# Equivalence of Linear and Circular Convolutions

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This Demonstration studies the equivalence of linear and circular convolutions. In signal processing, linear convolution (or simply convolution) refers to the convolution between infinitely supported sequences and filters, while circular convolution refers to the convolution between finitely supported and circularly extended sequences and filters (circular extension makes such sequences and filters periodic).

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Contributed by: Jelena Kovacevic (July 2012)

Open content licensed under CC BY-NC-SA

## Snapshots

## Details

Given a sequence and a filter with an impulse response , linear convolution is defined as

The discrete-time Fourier transform (DTFT) of the linear convolution is the product of the DTFT of the sequence and the DTFT of the filter with impulse response ; in other words, linear convolution in the time domain is equivalent to multiplication in the frequency (DTFT) domain.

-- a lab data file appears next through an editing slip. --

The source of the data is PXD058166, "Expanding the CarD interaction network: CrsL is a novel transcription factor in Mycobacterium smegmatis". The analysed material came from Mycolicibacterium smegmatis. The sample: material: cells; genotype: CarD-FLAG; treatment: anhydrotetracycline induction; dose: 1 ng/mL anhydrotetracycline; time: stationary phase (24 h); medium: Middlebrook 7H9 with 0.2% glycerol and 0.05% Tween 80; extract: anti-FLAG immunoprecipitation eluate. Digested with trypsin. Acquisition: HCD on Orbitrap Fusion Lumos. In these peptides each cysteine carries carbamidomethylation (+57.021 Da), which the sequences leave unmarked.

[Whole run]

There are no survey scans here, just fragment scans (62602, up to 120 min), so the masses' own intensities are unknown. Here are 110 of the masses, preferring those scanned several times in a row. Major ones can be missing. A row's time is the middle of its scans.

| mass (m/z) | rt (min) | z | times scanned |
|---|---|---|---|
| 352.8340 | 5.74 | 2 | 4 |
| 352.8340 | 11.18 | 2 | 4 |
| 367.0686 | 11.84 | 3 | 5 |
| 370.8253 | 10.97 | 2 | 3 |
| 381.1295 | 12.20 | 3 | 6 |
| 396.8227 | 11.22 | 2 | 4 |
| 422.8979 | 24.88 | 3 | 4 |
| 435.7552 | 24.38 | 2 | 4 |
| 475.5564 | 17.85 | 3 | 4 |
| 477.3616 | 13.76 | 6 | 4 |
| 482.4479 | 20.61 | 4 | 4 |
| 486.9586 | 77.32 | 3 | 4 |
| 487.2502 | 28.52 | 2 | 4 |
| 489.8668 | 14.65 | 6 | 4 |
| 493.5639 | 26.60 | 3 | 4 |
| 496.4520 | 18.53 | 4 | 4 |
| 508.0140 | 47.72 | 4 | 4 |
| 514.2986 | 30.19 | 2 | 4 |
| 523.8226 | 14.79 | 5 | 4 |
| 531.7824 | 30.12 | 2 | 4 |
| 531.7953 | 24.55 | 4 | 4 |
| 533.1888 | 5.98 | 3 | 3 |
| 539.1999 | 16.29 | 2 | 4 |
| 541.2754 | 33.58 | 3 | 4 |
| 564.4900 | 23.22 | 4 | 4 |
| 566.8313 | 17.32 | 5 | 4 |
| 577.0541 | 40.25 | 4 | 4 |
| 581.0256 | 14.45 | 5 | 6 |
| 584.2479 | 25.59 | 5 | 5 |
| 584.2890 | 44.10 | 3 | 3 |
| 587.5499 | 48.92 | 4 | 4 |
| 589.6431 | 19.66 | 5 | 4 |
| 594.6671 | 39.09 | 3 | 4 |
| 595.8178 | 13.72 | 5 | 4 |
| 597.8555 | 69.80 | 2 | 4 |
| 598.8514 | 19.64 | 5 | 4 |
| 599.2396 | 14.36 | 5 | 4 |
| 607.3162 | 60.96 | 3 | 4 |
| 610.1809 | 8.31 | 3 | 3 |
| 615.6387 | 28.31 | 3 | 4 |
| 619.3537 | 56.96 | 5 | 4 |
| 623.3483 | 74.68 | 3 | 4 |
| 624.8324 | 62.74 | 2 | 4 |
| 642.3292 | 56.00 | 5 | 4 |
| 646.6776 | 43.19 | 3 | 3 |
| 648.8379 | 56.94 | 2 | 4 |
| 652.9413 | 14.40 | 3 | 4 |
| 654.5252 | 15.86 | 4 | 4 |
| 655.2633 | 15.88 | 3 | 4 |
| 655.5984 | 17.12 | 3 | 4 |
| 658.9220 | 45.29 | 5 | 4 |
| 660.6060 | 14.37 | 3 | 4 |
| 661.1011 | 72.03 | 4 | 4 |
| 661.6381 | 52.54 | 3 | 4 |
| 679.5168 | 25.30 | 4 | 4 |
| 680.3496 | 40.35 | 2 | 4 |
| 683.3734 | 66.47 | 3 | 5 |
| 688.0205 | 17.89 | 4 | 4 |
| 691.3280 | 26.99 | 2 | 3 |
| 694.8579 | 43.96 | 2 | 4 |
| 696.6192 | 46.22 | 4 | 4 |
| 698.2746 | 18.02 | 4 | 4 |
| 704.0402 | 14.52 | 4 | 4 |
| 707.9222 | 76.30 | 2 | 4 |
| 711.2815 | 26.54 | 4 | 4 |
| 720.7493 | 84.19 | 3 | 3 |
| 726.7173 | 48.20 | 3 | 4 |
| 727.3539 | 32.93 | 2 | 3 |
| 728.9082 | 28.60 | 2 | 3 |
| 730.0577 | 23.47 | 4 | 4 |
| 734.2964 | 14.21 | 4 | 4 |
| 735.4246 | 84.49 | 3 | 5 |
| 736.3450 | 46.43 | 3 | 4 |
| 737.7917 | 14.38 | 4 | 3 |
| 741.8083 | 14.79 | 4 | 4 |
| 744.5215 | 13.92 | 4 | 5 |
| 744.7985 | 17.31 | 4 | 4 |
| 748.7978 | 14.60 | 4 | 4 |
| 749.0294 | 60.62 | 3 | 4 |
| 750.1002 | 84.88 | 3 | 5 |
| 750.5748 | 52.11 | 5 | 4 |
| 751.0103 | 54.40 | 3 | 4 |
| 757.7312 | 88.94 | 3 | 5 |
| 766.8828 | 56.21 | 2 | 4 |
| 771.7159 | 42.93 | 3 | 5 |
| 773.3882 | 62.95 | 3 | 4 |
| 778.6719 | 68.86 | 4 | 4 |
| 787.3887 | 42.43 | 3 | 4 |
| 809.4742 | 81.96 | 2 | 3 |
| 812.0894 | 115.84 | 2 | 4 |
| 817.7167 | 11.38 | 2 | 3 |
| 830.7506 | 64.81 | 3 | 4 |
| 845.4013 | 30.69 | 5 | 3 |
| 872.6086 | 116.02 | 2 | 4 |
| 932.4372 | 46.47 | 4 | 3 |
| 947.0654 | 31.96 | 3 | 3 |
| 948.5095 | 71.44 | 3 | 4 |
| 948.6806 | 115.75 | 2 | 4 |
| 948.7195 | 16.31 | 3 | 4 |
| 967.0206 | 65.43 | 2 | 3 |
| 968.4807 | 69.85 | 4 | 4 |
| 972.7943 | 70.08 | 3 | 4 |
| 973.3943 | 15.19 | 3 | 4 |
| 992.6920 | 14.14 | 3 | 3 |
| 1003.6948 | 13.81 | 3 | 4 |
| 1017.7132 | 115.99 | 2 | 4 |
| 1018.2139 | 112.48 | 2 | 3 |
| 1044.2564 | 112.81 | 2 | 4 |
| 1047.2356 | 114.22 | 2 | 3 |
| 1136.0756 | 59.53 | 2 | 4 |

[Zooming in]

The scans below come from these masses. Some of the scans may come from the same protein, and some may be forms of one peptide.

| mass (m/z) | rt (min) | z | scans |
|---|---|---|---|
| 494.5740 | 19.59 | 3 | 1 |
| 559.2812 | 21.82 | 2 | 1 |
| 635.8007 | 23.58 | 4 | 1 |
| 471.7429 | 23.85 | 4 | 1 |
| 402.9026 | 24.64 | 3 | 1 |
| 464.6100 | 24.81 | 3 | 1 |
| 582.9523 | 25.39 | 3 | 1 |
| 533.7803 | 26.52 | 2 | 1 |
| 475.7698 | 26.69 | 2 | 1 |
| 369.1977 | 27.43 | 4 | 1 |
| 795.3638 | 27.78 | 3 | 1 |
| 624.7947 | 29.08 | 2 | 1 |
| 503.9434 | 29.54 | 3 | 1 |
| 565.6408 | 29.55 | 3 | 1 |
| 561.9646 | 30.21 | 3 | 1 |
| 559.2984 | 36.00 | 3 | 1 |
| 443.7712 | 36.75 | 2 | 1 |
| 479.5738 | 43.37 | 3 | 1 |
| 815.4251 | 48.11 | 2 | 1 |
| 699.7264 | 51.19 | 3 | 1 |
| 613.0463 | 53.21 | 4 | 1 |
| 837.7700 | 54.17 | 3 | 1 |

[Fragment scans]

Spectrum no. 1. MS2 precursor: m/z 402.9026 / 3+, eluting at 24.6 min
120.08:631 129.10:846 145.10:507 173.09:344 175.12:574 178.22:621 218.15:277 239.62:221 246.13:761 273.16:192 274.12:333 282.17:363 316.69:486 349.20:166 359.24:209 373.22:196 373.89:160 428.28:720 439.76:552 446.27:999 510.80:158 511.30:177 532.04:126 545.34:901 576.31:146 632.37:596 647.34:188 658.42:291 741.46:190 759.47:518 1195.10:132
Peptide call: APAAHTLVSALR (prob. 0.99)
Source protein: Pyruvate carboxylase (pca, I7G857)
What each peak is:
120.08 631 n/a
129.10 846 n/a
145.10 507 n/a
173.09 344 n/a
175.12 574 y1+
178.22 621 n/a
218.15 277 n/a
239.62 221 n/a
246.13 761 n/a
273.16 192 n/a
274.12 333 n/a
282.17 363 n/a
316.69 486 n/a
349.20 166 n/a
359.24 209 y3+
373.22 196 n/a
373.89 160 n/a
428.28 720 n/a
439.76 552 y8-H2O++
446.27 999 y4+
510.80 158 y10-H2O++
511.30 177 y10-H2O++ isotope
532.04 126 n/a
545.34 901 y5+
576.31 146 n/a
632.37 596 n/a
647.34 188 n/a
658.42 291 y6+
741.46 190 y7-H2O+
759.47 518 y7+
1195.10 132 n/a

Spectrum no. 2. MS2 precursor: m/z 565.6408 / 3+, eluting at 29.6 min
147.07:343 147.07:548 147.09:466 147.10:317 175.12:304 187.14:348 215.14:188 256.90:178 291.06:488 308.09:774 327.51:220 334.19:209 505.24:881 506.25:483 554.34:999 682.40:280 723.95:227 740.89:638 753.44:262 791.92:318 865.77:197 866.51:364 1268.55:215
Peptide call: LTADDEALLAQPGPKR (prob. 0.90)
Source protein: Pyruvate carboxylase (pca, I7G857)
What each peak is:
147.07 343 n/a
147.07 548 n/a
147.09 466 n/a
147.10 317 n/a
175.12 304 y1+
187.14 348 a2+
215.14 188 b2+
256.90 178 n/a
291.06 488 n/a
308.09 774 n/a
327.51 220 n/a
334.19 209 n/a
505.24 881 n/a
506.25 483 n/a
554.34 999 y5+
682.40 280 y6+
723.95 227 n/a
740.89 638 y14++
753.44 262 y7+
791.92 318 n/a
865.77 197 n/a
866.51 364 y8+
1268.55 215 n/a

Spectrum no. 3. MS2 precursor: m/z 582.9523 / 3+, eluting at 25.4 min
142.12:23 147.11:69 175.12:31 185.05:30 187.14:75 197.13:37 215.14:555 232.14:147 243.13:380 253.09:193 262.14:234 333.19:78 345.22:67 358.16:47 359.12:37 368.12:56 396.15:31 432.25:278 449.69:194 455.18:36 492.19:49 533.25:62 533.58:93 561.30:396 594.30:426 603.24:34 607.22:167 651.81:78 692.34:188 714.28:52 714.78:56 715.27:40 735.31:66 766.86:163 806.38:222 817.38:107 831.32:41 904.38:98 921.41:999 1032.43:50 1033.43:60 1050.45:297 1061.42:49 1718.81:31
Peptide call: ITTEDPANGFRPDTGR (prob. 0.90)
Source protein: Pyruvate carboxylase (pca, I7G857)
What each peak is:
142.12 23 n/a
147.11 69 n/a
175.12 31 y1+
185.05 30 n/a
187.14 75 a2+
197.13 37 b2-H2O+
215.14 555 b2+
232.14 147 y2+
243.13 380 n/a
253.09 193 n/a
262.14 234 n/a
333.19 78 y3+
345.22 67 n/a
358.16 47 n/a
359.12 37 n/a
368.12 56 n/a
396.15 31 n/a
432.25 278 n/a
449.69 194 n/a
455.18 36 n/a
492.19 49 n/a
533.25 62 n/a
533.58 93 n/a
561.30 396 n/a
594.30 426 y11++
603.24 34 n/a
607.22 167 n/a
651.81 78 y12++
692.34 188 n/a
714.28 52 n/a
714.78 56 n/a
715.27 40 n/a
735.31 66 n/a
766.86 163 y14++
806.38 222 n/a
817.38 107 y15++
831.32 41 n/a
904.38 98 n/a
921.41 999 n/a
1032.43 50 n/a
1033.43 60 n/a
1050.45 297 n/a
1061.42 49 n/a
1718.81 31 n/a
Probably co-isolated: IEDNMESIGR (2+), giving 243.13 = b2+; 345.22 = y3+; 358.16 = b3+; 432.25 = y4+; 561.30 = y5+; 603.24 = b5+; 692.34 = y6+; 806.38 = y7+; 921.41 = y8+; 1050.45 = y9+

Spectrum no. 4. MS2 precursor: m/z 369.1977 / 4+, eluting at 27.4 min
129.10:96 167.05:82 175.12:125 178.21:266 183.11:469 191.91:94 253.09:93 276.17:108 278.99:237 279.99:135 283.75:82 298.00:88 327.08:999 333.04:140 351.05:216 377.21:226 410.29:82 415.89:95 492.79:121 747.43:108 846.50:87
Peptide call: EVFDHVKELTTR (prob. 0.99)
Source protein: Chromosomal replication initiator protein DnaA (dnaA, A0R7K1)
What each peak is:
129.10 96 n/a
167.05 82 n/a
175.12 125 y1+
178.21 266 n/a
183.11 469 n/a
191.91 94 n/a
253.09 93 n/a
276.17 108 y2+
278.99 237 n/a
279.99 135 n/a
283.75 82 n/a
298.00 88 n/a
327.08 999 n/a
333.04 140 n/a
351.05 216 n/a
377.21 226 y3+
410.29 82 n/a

Given a length- sequence and a filter with a length- impulse response , circular convolution is defined by

.

The discrete Fourier transform (DFT) of the circular convolution is the product of the DFT of the sequence and the DFT of the filter with impulse response ; in other words, circular convolution in the time domain becomes multiplication in the frequency (DFT) domain.

Reference

[1] M. Vetterli, J. Kovačević, and V. K. Goyal, *Foundations of Signal Processing*, Cambridge: Cambridge University Press, 2014. www.fourierandwavelets.org.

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